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News > Family Announcements > Remembered with Affection - Sister Barbara Anne June Kirby (Former Staff)

Remembered with Affection - Sister Barbara Anne June Kirby (Former Staff)

Obituary published in OGA Chain magazine 2021
Obituary published in OGA Chain magazine 2021

24 June 1934 – 8 January 2021

Written by Sister Avis Mary SLG

To her students, Miss Kirby, to family, Juno or to friends, Barbara, we in the Anglican Community of the Sisters of the Love of God in Oxford knew her as Sister Barbara June.

She was born to Scottish parents in India in the foothills of the beautiful Himalayas; her father was a tea planter in Darjeeling. After World War II she came to England, joining other family members in Southampton.There she received a sound grammar school education, following which she read for an arts degree at the University of St Andrews and entered our Community immediately afterwards in 1955. That was hard for her family; the pain of separation surfaced in her later years. She had to promise her father that if anything happened to him, she’d leave to care for her mother and young sister, Priscilla. He did die young, two years later, and she returned to Southampton.

Her fortitude in providing for her family is impressive. Miss Kirby now had unexpectedly to find paid work and began teaching: supply at first, then in Swanage.

In 1959 she went to St Mary’s School, Gerrards Cross, but two years later her mother died and she returned once more to Southampton to care for her sister. In 1962 she began her teaching at St Swithun’s, principally English, and stayed until 1966. She then entered the Community again, her sister being married now with a young child. I first met Sr Barbara June in 1977 and I entered the Community the following year. Tragically, Pris was killed in a road accident in 1978, yet mercifully the memory seemed not to plague Sister’s final years, given the age gap. Mostly she missed her parents and a first cousin who grew up with her in India.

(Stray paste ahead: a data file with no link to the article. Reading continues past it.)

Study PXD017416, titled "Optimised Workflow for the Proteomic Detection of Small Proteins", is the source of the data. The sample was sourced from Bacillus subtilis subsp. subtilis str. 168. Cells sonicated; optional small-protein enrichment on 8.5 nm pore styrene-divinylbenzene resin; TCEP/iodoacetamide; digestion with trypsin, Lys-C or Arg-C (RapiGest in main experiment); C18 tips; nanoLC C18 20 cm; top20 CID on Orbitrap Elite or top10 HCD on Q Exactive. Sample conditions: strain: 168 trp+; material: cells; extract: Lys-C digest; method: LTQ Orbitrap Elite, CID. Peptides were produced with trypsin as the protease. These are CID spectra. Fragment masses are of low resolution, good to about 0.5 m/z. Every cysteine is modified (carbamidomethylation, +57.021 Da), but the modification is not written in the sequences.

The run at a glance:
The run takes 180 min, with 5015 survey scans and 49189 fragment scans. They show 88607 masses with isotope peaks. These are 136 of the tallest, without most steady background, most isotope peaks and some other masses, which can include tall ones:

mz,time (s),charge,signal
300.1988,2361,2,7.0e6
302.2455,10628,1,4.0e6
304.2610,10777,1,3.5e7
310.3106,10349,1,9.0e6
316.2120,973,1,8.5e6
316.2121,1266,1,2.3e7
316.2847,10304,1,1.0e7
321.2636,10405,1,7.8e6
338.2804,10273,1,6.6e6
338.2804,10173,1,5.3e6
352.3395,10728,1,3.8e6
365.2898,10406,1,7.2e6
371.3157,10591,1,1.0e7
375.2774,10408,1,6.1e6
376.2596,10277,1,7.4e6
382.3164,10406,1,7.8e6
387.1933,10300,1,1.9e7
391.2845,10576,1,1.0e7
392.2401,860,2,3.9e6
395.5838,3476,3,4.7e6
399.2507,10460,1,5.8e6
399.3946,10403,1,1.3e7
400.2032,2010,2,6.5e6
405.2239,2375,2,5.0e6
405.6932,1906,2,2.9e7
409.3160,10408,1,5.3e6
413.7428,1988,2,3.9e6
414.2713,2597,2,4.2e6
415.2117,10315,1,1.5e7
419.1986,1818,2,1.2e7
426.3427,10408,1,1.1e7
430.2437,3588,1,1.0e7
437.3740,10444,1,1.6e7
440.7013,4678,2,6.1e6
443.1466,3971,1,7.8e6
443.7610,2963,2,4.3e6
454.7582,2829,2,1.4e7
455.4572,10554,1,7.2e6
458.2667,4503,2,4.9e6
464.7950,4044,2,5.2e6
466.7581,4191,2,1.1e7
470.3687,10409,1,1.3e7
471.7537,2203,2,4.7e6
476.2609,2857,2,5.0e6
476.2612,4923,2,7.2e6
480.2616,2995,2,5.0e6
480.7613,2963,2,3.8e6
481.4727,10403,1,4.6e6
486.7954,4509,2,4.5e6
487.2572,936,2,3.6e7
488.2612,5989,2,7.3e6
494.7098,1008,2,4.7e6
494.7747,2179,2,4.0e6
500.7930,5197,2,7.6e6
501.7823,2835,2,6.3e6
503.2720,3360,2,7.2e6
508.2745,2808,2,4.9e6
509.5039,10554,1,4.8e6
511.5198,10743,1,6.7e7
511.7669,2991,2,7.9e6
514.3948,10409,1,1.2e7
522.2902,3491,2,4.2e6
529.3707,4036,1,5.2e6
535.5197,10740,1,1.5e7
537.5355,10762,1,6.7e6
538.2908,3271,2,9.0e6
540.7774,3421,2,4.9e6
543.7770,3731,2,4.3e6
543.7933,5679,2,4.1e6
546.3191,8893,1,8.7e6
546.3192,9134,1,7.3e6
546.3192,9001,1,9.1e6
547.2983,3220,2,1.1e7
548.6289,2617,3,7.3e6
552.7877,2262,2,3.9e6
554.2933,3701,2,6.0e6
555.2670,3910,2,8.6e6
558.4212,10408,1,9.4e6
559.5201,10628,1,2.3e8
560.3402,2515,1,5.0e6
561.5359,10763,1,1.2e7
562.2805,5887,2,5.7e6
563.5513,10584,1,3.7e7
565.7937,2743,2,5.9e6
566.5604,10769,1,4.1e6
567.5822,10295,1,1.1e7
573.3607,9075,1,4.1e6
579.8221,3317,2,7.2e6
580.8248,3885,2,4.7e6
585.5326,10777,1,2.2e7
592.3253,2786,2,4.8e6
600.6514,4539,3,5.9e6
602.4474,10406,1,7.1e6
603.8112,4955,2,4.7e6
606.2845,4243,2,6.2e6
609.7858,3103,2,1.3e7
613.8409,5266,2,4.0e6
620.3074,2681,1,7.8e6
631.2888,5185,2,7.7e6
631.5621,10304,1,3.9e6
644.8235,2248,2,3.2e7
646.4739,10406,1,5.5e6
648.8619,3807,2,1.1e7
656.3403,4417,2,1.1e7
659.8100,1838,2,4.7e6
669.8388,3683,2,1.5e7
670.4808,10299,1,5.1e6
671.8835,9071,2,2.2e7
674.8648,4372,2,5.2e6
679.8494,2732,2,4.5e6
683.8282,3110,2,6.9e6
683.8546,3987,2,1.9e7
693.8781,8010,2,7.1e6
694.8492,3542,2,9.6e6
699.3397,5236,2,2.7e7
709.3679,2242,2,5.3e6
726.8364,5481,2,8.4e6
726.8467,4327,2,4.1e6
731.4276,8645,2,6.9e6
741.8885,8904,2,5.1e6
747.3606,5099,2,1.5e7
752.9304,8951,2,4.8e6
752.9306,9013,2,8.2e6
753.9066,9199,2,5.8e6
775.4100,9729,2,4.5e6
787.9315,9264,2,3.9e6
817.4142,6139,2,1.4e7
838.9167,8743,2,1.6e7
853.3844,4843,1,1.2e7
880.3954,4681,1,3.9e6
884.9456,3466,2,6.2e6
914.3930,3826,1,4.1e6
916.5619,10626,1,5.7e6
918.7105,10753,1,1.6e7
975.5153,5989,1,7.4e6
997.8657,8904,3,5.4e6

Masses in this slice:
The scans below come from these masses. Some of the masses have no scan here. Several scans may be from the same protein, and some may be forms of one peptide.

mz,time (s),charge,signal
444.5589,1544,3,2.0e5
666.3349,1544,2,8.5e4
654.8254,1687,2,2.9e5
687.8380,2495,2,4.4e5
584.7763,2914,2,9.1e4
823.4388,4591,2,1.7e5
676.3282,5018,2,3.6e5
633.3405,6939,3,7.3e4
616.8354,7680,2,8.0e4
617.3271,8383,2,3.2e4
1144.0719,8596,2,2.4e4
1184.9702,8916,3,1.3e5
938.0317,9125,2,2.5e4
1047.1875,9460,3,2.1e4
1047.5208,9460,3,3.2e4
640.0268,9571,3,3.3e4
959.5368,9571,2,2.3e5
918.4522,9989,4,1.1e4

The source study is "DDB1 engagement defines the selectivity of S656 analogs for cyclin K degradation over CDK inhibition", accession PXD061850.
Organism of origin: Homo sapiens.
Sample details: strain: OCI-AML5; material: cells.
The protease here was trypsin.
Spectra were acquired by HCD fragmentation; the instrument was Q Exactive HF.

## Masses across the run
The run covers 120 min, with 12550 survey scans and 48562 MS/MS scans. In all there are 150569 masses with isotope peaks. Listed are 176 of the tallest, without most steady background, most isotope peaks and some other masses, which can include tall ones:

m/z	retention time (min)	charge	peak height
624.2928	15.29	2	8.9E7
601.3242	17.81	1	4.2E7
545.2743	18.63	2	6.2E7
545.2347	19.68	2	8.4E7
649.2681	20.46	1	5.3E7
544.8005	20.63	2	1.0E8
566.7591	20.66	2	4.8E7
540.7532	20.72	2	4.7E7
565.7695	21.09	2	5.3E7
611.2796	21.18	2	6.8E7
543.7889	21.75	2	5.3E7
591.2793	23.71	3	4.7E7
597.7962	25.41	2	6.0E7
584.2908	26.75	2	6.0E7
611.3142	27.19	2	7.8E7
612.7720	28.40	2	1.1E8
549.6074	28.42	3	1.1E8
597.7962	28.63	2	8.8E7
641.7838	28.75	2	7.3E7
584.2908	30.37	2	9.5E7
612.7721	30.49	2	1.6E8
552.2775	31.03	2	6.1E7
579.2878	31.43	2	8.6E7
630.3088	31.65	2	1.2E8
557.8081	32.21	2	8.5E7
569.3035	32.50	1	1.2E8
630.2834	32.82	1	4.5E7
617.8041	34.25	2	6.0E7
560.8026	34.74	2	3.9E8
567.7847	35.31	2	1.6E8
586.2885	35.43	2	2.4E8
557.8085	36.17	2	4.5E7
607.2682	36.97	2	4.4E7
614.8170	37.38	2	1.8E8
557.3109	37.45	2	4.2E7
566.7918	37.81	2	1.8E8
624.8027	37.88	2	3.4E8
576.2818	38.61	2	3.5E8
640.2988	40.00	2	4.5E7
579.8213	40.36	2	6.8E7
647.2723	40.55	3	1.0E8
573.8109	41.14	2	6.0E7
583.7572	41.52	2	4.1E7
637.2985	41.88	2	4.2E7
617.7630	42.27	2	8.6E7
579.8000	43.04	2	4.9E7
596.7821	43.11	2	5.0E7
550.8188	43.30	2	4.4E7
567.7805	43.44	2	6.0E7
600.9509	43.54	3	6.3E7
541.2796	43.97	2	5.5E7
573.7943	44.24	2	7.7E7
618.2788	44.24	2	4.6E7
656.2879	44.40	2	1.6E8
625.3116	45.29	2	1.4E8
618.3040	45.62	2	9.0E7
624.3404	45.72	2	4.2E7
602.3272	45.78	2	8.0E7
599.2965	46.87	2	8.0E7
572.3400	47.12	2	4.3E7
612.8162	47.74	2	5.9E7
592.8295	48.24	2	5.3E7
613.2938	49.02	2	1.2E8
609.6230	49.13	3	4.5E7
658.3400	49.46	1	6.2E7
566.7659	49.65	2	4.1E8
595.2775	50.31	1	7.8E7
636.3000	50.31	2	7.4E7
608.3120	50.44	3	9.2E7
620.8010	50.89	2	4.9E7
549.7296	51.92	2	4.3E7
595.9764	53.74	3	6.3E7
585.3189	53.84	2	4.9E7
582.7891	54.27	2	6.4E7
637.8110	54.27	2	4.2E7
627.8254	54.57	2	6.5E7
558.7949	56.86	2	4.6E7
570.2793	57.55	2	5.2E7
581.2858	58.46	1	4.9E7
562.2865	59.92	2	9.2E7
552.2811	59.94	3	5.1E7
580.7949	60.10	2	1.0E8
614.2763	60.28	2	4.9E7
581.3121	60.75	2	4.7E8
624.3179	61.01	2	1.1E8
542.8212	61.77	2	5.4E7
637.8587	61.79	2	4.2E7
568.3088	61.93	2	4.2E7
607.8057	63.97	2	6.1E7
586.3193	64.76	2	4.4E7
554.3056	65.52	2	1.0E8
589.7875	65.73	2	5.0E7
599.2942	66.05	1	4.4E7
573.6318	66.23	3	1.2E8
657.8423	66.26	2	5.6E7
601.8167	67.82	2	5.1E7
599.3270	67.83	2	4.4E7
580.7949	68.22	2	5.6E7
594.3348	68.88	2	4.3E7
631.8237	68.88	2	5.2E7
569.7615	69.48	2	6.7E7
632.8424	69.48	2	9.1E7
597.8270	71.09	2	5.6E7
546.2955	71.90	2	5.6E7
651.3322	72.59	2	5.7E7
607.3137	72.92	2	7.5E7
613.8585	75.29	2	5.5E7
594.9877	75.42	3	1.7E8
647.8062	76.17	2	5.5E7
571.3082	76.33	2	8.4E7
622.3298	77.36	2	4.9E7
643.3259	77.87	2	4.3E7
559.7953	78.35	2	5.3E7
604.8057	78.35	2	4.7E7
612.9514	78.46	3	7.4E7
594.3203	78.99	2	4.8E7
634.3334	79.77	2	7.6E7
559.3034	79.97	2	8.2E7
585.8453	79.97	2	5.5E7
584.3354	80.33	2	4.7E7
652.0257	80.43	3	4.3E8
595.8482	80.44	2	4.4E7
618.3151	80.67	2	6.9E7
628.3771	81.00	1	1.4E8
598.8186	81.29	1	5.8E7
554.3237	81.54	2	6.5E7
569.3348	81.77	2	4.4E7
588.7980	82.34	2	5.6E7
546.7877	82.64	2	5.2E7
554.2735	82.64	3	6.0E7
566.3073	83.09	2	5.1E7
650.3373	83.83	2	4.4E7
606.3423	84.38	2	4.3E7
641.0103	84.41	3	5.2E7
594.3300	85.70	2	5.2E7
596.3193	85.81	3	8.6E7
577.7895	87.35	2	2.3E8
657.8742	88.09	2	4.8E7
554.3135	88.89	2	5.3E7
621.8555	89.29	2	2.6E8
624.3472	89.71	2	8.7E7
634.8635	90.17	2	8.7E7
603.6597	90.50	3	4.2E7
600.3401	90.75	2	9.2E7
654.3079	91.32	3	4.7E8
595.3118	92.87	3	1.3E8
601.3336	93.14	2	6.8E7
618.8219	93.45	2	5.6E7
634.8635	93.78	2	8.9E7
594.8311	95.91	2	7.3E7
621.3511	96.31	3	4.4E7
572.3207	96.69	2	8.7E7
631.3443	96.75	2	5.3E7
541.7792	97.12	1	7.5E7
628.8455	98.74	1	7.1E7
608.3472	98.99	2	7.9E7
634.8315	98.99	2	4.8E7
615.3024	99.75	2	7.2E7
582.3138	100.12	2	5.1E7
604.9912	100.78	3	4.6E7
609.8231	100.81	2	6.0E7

In the last years of her life, she faced multiple losses courageously: health, sight, hearing, mobility and, as dementia claimed her, speech and ability to make sense of the world and of abstracts. Her last two and a half years were in residential care, the final year being at the height of the pandemic, with the pain of severely restricted visiting; she didn’t catch COVID, however, and thankfully it was possible for me to be with her when she died.

Sr Barbara June perhaps had three ‘vocations’: her first, and last, as a nun; a second as a teacher; and her third, from 1997, as an ordained priest exercising pastoral ministry. A St Swithun’s teaching friend told me she was an inspirational teacher. I can recognise this from the classes she gave to her Novices when Novice Guardian and from her individual teaching and example. She loved babies and children of all ages. Even at the care home, she longed to teach or instruct or just be of service to others, saying, “I just long to have a class,” or regretting she had not been able to help anyone all day! 

She loved language, literature and all things German and was also a spiritual teacher. She had a strong visual sense, loving pictures and outward symbols speaking of deeper realities, including religious ones. She was a wonderful companion on holidays and days out. At the home, she often longed to go back to India, to Scotland, or just the convent garden to see the poppies growing there. She was a remarkable character, who leaves a gap which will not be filled.

 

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